Love and Money: How We Can Support Employees’ Financial Well-being

To help mitigate employees’ financial stress, providing the right resources to help employees understand their money goals and giving them the tools they need to achieve these goals requires financial education and support. Enabling employees to meet their short-term goals, such as paying the bills, as well as their long-term objectives like saving for a home or retirement can help relieve this stress. It really is no different than any other type of wellness. It’s all a matter of helping people find out where they currently stand, where they want to be and how to get there, the same as with dietary, fitness or productivity goals.

5 Strategies to Effectively Manage Uncertainty

Employers say their biggest human capital management challenges over the next six months will be retaining talent, employee engagement and acquiring new talent, though 15 distinct challenges are rated at least 3 on a 5-point scale. Organizations are pulled in many directions and most management functions present at least a moderate challenge, creating stress across organizations.

Upskilling, Reskilling and Employee Retention

Instead of adhering to a skills taxonomy that is carved in stone, companies must build out a strong foundational set of skills to create a learning environment that allows them to adapt as things change. Rather than trying to look into a crystal ball to divine future skills, they should be positioned to build those skills as the need arises.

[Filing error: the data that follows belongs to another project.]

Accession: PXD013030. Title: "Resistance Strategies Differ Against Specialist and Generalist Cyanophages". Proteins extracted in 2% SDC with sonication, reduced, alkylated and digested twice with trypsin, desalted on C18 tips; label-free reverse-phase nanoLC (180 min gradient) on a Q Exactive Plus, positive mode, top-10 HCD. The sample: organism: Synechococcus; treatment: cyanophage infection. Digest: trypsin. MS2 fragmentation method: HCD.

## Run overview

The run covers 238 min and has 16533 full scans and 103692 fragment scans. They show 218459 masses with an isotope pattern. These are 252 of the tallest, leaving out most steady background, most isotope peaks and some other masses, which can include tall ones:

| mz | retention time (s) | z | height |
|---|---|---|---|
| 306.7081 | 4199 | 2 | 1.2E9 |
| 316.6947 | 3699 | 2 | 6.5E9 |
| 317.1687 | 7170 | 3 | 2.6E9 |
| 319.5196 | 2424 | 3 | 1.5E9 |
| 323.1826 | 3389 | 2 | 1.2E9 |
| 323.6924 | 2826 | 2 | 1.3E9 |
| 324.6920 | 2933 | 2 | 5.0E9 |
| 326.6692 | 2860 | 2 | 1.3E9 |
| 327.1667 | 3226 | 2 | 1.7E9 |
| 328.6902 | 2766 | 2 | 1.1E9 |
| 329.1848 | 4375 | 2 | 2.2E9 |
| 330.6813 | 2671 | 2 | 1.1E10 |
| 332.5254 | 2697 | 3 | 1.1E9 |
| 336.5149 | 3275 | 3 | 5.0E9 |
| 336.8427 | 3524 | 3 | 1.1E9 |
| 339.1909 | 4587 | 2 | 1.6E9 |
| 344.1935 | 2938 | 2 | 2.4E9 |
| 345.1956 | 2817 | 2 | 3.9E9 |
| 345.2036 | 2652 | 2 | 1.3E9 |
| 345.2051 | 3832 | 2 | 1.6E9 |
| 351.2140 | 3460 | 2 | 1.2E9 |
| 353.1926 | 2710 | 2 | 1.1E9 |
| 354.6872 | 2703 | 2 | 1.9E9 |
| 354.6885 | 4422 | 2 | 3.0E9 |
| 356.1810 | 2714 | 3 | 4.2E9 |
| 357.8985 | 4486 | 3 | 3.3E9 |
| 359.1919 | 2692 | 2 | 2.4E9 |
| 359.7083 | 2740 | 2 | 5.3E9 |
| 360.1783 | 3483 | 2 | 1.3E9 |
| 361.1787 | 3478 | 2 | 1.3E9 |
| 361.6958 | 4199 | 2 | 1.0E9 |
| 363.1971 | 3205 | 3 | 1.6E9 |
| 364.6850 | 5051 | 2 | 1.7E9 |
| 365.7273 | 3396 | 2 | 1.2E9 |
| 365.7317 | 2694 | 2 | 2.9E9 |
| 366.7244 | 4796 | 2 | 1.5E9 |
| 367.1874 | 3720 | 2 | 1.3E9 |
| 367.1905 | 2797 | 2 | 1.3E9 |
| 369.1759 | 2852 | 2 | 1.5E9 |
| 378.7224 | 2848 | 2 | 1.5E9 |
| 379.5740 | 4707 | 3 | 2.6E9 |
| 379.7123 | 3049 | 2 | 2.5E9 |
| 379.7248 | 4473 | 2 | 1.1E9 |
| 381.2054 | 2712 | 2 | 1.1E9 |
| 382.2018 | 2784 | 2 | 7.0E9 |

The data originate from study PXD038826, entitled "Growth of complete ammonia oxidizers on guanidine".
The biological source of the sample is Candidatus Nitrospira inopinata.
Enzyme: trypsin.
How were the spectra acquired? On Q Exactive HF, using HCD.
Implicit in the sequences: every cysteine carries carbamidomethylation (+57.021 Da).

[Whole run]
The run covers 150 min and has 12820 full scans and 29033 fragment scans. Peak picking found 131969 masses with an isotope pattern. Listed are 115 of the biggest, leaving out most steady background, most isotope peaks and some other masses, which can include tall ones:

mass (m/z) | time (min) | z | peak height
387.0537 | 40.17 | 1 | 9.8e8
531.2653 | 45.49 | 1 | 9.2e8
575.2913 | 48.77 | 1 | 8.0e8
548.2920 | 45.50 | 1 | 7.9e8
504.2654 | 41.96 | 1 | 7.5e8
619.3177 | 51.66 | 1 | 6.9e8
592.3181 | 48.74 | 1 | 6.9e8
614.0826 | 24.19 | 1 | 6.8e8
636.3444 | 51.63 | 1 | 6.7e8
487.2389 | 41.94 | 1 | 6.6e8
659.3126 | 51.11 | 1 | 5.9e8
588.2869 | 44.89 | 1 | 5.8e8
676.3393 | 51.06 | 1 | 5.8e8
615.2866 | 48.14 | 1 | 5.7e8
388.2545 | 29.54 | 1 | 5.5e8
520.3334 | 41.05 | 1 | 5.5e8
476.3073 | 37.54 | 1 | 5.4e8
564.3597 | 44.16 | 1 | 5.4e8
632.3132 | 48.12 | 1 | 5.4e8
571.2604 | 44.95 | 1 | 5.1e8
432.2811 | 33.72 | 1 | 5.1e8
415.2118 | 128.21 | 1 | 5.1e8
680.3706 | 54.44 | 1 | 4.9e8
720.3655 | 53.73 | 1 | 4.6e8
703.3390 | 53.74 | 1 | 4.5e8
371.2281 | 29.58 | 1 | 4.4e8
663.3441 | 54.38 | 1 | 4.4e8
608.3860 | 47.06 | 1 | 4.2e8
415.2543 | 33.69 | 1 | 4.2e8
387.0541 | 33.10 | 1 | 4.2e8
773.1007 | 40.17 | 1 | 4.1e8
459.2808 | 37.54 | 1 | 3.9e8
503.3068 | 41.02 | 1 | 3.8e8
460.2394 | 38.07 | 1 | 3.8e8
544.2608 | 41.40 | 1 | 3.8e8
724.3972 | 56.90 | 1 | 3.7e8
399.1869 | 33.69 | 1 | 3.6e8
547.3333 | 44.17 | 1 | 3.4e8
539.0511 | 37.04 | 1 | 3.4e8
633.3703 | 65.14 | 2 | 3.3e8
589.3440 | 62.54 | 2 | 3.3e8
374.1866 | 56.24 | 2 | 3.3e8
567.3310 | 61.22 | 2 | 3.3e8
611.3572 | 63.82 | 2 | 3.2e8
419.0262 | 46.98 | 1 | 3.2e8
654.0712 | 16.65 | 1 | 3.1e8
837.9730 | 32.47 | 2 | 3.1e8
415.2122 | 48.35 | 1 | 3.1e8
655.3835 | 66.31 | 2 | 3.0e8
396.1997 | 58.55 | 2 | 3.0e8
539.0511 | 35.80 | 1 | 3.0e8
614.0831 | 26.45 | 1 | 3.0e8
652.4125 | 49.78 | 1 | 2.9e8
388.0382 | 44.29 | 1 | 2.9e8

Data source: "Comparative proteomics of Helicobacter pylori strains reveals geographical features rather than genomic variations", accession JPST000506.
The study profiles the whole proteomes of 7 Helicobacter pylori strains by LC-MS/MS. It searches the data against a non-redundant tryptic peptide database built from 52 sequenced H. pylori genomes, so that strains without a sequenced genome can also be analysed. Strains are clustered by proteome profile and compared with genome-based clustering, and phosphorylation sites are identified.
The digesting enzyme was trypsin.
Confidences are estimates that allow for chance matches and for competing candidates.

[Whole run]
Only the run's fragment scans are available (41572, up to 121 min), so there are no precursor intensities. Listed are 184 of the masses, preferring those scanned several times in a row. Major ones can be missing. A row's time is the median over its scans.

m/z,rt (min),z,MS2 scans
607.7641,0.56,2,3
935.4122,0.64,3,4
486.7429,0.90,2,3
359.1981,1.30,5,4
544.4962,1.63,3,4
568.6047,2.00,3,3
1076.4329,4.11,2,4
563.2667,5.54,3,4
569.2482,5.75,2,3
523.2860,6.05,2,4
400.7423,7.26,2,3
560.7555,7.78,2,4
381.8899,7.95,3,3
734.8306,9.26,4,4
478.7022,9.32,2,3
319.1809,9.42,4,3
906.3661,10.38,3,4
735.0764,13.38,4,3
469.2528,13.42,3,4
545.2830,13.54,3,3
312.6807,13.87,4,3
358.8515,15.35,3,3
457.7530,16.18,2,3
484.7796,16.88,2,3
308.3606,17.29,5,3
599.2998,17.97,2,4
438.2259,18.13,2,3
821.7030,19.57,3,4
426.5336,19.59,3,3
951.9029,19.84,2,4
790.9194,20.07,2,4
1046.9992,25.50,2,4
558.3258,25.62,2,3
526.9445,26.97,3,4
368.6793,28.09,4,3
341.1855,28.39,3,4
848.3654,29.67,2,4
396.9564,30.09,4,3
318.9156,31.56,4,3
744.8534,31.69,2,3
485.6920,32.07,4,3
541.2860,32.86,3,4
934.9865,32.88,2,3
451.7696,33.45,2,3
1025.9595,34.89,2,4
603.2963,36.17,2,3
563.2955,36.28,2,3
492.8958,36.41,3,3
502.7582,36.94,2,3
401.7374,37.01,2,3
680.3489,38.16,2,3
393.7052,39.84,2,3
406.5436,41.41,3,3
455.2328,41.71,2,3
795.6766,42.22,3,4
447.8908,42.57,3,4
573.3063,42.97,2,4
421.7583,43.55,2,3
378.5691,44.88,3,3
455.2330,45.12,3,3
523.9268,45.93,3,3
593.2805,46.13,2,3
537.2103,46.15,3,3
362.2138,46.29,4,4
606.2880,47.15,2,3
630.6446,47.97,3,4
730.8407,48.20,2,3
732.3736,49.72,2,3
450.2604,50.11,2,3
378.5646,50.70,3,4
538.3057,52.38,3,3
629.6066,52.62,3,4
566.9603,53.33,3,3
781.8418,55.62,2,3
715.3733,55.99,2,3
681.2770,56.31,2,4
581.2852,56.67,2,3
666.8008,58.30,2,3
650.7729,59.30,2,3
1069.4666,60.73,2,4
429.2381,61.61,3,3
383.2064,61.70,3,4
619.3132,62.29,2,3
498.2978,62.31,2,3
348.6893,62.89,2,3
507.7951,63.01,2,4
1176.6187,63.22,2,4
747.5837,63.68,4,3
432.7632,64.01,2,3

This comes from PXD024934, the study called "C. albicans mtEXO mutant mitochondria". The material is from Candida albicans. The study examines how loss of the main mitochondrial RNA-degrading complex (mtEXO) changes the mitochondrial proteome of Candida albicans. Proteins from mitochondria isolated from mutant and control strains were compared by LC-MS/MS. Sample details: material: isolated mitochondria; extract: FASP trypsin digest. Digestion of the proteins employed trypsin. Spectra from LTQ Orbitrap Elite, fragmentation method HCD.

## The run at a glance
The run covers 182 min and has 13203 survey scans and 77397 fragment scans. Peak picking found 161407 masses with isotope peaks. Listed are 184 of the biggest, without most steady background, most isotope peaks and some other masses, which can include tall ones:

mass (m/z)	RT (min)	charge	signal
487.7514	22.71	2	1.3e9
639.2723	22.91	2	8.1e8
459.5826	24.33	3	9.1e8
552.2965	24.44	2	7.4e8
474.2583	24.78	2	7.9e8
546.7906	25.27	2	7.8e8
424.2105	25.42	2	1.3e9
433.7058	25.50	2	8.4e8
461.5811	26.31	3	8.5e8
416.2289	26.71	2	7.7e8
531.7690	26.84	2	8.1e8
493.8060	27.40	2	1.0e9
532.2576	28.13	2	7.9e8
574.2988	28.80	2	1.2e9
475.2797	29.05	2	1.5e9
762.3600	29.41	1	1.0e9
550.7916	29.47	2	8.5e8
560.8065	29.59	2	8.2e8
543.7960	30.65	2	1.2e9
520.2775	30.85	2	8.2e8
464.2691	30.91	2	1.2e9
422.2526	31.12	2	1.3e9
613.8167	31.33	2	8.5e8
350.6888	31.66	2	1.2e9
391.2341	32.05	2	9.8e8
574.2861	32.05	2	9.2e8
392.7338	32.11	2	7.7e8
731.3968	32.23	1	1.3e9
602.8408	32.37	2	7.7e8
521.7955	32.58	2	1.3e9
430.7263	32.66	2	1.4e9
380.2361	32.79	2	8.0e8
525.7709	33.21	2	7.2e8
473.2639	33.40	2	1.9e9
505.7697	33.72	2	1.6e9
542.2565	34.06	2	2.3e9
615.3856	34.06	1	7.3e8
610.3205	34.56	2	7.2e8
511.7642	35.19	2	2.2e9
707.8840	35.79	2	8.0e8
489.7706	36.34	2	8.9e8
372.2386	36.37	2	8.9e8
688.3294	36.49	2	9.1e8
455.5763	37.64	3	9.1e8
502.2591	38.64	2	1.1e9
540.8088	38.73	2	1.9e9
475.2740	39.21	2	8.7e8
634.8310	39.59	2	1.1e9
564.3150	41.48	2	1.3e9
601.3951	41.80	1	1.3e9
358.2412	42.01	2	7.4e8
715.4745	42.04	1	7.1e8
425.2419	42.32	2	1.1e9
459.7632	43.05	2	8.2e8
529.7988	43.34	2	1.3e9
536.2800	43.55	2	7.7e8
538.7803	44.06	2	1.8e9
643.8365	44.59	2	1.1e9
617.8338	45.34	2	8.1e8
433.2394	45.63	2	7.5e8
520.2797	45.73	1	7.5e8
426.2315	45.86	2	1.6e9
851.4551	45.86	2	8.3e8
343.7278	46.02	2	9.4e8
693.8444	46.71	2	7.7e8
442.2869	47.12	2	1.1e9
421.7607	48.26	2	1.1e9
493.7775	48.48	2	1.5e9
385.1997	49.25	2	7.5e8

Mitigating Challenges for Women Employees

Many studies indicate that COVID-19 dealt a major setback to women in the workplace. Even before COVID, Brandon Hall Group research showed that women were not making substantial progress toward gaining a proportional representation in management. Only 51% of organizations believe they effectively develop women in the workplace, according to What’s Changing for Women in the Workplace? Most organizations said that more support from top management and having specific owners of development initiatives for women would help, the research showed.

7 Questions to Answer When Evaluating Employee Performance

Less than one-third of organizations believe there is a high correlation between the highest-performance evaluation scores and the highest-performing individuals in the organization. There are many reasons for this. The traditional process was designed in a different era when business did not move as fast. Now, an employee’s potential is more important than their past performance. It is up to organizations to change their performance evaluation process. Performance evaluation can be improved in many ways, according to our research.

5 Important Strategies for Understanding Employees’ Potential

Almost 90% of organizations believe understanding employees’ potential is important or critical to meet future business needs. But only 19% say current processes are effective in evaluating employees’ potential. That’s because most organizations focus evaluation on past performance while at the same time saying that past performance is not an important indicator of potential, according to Brandon Hall Group research. This strategy brief recommends five strategies to improve the understanding and identification of employee potential.

How do We Measure and Make Changes to Our Organizational Culture?

In the current global workplace, many organizations struggle with a large remote workforce that isn’t receiving the benefit of their long-standing culture — or are they? Cultural assimilation previously occurred when certain behaviors that were tied to the culture and values were exhibited and repeated in the office or among peers. But now that there are so many WFH and other types of non-office workers, those old standards may need to be re-evaluated.